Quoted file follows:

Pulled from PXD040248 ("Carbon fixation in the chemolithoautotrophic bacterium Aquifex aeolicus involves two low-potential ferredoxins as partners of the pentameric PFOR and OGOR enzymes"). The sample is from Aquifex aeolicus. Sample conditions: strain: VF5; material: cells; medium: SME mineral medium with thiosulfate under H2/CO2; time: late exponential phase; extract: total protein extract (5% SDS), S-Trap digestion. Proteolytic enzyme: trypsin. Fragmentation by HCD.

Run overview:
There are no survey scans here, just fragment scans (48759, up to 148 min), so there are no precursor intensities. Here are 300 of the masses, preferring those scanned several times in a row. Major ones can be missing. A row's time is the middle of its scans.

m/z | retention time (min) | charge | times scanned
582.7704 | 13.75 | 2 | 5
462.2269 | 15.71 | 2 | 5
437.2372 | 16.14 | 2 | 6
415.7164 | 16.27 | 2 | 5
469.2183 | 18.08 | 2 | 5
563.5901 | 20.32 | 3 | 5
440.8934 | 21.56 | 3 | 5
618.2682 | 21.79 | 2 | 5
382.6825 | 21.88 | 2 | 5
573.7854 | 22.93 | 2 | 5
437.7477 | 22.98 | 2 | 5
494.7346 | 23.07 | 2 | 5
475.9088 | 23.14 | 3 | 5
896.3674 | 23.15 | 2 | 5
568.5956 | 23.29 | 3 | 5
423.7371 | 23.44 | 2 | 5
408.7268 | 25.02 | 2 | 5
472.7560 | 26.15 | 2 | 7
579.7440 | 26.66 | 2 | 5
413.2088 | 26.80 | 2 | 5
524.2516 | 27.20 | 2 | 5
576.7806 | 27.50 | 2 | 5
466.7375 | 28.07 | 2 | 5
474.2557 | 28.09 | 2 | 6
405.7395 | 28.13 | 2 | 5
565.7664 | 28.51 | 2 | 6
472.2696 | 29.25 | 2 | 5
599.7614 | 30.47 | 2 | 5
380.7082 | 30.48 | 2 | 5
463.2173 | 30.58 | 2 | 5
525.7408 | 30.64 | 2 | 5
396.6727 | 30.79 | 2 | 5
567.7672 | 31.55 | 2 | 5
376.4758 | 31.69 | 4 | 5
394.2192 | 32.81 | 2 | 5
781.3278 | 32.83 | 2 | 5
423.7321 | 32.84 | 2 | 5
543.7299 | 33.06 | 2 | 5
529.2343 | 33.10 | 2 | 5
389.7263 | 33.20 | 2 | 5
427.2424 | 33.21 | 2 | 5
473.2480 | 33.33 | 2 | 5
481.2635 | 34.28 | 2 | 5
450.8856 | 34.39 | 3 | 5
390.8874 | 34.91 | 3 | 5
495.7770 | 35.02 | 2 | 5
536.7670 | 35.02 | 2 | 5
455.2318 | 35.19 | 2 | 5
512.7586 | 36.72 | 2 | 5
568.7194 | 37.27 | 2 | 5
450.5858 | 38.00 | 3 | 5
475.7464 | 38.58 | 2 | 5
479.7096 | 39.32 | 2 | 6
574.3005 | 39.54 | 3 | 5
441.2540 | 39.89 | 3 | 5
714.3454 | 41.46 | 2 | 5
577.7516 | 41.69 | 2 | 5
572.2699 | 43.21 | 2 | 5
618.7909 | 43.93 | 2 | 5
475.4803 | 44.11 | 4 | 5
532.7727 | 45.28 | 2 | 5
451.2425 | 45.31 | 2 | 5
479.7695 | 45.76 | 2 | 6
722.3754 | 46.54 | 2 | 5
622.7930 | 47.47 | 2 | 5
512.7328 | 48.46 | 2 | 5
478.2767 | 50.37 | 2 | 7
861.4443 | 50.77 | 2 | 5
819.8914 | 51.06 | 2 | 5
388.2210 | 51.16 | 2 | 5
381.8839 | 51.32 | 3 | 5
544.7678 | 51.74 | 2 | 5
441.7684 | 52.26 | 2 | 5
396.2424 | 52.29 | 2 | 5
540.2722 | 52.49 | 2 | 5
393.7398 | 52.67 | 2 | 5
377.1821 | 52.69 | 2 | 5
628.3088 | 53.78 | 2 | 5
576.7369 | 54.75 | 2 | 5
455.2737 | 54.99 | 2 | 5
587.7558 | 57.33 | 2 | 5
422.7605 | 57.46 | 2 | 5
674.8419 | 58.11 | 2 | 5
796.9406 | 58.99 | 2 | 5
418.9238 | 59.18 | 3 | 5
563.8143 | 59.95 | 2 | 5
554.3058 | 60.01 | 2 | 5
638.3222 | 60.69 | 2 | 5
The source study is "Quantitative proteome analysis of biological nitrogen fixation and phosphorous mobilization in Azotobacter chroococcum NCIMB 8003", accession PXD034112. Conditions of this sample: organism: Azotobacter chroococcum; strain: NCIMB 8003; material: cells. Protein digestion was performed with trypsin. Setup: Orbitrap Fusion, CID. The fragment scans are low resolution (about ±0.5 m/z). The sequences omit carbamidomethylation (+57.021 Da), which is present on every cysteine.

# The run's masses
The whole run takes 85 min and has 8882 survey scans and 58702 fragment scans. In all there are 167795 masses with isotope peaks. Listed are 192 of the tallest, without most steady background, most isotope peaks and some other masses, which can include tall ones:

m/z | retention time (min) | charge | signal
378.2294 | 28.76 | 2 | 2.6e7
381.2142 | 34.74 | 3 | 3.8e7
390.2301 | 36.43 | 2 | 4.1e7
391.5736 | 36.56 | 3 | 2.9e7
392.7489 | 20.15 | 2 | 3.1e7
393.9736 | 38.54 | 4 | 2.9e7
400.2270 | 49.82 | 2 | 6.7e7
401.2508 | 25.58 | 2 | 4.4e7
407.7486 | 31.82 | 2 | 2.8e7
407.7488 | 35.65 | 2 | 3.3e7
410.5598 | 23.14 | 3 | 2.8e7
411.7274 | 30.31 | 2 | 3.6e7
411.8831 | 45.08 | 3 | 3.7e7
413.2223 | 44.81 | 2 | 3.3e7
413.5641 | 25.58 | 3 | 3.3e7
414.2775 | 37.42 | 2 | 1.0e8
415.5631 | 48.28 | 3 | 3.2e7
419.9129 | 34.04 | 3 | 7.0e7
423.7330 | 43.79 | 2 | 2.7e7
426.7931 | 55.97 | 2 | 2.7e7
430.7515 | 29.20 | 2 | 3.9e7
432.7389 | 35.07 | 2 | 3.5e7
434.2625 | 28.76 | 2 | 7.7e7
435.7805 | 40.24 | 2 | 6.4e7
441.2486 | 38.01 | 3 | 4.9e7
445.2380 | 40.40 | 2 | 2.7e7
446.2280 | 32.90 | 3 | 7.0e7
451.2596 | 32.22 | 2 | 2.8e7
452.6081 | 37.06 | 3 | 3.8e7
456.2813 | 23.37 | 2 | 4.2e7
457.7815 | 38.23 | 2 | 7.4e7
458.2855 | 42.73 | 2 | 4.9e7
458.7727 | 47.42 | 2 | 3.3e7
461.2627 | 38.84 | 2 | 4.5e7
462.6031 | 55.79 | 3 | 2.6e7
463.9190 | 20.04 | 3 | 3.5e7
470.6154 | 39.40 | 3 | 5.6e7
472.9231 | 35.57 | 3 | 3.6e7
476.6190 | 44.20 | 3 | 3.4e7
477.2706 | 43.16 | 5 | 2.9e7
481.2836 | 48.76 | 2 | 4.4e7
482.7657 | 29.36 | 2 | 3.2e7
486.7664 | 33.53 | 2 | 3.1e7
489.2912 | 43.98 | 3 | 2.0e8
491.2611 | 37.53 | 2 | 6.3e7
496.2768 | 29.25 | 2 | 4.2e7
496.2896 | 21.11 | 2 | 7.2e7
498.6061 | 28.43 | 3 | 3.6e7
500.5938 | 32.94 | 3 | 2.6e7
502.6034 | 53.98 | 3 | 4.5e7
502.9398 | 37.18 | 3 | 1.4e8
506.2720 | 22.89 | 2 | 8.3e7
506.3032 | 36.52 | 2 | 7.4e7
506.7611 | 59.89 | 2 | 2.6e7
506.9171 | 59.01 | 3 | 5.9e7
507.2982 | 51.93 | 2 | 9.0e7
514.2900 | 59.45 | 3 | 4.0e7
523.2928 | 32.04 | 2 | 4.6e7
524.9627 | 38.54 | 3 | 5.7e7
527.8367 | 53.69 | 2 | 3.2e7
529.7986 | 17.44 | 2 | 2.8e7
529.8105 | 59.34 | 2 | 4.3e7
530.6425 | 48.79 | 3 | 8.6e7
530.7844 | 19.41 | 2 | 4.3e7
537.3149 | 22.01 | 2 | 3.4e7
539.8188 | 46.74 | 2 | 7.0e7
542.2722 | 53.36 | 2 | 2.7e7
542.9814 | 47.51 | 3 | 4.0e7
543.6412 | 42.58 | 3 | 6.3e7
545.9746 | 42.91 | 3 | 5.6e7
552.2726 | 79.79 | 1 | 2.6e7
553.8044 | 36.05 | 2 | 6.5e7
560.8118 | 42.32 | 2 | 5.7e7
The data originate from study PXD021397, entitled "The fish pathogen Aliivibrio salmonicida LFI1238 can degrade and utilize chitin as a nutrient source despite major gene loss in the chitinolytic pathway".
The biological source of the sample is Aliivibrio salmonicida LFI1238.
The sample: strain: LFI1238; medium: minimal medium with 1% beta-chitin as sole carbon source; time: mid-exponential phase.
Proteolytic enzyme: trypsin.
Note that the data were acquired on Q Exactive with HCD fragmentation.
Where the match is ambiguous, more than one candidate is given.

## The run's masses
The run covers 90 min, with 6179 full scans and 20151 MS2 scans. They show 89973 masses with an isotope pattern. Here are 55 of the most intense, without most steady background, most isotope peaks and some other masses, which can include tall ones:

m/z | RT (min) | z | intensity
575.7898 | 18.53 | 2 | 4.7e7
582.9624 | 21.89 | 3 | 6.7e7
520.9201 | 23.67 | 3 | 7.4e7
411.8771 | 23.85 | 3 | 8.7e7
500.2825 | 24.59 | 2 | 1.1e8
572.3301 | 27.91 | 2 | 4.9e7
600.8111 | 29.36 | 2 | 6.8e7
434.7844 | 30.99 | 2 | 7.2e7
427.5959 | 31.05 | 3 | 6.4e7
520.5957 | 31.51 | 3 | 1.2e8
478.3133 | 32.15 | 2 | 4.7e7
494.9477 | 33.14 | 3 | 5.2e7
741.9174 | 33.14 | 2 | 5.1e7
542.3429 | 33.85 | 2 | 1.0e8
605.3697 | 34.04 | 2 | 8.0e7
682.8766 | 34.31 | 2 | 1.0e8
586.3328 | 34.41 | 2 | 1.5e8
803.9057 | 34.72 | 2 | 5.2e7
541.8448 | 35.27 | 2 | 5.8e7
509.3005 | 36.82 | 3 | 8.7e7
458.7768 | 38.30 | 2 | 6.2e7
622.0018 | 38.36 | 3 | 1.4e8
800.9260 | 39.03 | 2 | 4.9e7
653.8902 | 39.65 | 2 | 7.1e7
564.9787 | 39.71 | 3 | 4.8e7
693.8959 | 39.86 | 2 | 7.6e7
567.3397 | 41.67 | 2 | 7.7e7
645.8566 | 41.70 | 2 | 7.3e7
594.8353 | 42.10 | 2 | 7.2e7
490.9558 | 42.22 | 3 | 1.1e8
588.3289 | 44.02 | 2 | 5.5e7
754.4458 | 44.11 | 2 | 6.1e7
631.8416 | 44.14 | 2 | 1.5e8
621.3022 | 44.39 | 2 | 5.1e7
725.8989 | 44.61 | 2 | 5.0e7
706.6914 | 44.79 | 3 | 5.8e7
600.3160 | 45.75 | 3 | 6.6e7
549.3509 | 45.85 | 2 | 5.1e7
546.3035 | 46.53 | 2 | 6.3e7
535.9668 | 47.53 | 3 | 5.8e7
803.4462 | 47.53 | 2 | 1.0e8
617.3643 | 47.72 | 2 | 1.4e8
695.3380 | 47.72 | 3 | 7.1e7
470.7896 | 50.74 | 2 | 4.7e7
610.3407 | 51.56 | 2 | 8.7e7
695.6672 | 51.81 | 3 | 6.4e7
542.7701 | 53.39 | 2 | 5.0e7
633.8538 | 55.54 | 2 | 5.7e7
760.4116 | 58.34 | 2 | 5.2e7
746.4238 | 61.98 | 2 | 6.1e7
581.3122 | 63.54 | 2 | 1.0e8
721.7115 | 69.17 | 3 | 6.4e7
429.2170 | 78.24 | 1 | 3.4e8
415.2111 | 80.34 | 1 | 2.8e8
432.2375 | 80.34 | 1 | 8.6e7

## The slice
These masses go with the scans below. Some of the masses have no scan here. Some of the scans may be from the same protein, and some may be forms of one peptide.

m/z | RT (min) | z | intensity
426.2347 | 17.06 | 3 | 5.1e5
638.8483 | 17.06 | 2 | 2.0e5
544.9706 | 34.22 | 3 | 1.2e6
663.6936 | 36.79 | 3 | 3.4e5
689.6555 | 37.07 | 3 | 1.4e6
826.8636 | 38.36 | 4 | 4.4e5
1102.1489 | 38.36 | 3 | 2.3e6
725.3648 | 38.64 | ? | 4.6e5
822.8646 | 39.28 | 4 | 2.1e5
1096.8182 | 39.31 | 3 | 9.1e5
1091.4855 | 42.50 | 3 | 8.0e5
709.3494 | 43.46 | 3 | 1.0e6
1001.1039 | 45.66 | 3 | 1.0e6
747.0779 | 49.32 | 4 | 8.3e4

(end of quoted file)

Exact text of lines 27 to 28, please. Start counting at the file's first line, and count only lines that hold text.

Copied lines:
466.7375 | 28.07 | 2 | 5
474.2557 | 28.09 | 2 | 6